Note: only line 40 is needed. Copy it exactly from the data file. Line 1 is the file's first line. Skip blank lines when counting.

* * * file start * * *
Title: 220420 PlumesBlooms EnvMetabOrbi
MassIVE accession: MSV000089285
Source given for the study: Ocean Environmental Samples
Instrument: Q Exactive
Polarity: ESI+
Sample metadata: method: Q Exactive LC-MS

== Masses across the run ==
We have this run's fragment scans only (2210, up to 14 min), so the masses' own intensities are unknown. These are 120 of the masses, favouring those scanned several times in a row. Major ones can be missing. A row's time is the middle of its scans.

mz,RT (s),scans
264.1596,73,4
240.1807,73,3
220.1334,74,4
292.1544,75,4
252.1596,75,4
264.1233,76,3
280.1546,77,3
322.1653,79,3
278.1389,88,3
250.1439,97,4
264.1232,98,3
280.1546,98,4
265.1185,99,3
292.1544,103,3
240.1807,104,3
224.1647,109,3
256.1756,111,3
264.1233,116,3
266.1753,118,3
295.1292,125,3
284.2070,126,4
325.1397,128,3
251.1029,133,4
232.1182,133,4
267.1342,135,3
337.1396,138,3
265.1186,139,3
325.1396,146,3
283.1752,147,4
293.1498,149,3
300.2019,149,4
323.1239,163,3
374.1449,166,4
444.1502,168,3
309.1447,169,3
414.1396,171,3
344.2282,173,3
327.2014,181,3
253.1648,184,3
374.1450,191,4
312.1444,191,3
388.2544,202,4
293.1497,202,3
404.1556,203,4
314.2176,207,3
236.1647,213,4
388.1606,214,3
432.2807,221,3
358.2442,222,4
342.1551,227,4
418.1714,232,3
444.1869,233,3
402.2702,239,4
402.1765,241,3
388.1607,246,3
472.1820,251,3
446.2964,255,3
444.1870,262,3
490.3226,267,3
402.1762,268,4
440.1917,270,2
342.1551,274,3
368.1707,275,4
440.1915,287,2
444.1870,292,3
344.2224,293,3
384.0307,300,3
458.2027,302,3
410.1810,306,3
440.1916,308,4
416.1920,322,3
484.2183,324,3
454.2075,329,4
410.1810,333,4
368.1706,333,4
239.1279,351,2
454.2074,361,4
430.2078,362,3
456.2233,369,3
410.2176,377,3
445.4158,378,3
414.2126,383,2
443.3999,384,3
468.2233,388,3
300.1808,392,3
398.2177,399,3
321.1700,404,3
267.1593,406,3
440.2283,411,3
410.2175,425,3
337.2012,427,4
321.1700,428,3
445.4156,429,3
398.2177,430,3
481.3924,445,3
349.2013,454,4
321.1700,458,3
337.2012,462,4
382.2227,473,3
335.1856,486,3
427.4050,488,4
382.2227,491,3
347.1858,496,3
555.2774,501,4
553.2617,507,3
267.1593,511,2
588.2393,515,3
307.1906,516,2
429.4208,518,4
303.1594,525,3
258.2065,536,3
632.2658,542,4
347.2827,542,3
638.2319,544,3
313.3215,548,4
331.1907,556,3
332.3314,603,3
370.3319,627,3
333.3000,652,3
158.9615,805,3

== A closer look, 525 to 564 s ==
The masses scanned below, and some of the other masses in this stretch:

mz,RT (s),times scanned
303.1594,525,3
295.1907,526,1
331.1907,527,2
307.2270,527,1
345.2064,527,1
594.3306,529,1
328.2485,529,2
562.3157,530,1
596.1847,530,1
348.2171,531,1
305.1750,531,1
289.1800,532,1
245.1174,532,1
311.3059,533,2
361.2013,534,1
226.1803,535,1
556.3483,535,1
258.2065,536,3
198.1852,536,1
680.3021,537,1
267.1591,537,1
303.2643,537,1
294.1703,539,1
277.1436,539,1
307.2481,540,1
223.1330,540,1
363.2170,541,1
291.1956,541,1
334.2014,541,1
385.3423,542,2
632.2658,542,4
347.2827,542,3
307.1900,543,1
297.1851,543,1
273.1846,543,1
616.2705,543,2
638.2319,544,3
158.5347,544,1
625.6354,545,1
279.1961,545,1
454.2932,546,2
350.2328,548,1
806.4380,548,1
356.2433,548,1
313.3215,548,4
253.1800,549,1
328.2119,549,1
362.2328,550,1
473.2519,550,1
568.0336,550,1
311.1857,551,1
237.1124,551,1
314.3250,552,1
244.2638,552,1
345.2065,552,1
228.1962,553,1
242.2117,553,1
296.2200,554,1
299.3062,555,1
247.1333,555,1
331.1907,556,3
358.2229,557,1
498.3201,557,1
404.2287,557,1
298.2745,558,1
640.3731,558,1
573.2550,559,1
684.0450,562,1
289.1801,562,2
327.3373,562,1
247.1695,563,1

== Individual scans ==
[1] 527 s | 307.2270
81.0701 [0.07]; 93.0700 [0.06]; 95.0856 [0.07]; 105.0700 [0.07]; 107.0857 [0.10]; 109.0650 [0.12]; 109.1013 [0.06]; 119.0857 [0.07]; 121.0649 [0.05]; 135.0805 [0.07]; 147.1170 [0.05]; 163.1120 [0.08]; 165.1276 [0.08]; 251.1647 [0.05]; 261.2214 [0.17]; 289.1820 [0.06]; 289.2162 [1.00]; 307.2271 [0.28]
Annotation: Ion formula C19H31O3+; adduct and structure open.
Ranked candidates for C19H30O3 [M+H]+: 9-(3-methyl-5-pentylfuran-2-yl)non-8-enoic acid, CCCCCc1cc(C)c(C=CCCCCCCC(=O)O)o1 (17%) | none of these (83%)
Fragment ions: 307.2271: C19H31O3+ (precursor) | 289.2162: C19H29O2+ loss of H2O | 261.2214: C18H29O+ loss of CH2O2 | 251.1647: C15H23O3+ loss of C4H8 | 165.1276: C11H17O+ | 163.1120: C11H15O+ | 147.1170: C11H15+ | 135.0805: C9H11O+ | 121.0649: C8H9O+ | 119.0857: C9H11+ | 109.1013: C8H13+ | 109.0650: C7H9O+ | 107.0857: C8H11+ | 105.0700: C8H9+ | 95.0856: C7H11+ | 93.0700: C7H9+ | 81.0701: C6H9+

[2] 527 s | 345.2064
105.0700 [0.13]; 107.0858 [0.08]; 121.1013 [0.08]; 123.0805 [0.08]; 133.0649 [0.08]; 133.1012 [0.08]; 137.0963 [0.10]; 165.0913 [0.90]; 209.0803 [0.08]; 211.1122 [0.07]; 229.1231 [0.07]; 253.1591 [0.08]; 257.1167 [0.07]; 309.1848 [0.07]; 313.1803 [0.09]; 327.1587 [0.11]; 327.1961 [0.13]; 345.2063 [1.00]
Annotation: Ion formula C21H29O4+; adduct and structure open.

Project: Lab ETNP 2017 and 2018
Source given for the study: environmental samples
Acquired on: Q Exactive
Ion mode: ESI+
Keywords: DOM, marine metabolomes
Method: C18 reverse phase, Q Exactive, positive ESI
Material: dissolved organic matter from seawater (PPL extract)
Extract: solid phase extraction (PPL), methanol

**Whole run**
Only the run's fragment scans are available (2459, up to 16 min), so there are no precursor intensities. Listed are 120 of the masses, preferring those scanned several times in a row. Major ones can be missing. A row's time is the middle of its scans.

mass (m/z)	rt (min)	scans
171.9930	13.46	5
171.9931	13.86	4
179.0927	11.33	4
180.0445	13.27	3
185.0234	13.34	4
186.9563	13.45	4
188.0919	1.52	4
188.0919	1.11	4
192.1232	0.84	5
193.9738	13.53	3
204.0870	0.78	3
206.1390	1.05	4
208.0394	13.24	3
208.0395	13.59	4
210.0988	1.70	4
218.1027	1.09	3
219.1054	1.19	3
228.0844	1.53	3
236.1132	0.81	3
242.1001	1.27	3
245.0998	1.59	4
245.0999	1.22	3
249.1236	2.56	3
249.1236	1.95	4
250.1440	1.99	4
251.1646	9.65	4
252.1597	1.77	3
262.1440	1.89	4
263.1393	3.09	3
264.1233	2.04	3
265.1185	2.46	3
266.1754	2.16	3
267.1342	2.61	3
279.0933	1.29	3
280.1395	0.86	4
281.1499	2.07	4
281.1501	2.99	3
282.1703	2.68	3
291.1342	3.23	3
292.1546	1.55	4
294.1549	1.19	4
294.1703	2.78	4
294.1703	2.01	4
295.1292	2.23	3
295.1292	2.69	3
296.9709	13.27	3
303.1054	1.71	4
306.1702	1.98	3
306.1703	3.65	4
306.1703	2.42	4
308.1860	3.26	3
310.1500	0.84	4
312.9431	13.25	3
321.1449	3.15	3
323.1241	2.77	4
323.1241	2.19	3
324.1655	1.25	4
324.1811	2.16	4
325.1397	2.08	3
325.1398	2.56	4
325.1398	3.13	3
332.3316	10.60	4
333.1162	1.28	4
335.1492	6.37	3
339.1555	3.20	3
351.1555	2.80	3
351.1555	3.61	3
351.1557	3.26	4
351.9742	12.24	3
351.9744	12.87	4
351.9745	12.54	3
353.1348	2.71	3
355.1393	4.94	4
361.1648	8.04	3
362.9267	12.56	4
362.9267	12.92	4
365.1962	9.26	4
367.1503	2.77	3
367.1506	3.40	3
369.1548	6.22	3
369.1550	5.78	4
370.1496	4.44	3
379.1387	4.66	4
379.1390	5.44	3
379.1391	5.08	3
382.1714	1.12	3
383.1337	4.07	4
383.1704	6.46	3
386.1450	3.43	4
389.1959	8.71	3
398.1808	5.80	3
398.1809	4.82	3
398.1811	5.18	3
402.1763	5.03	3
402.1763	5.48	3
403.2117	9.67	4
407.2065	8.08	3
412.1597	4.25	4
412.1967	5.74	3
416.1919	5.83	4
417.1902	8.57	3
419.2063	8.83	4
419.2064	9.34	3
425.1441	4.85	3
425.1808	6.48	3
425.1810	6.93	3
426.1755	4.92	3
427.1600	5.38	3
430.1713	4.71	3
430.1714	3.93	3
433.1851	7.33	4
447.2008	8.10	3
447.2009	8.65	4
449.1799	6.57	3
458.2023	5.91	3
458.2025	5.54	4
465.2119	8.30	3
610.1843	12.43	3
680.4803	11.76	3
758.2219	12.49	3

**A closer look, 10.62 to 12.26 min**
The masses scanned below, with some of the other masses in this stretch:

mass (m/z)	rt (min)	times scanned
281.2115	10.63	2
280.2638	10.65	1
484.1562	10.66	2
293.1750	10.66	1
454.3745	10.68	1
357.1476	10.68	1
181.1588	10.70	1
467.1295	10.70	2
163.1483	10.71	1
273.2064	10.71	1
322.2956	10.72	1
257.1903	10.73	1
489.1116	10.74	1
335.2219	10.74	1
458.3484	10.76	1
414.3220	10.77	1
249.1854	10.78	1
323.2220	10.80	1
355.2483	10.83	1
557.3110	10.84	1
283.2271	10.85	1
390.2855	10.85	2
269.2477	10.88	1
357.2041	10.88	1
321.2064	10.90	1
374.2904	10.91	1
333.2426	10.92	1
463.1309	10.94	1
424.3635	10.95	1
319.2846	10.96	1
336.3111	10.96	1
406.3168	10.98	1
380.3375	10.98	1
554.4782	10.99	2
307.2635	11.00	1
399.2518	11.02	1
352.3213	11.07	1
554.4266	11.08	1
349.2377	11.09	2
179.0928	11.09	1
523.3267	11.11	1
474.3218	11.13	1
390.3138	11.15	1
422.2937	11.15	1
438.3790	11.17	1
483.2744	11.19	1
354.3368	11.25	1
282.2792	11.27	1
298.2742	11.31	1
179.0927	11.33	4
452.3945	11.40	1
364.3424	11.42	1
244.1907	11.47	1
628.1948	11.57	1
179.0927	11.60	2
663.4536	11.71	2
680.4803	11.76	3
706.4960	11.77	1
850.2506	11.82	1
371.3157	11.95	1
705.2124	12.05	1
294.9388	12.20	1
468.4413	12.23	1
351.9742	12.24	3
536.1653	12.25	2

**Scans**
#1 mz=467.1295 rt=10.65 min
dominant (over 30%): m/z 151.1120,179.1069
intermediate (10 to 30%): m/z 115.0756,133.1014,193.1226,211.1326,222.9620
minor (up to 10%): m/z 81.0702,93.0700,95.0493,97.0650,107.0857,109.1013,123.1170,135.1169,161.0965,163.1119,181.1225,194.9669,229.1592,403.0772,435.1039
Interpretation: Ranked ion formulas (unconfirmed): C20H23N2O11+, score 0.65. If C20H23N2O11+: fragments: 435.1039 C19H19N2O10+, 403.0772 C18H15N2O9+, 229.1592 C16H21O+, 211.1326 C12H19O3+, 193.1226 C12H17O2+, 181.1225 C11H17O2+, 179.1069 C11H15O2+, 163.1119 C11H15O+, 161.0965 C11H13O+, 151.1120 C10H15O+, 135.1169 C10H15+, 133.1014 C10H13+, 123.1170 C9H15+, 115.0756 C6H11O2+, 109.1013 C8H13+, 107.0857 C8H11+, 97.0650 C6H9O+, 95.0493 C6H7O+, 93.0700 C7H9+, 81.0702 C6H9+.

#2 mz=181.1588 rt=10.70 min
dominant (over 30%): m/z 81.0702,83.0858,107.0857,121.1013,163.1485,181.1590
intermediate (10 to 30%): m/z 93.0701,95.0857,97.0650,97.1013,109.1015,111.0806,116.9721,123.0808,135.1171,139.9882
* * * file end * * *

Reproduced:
300.2019,149,4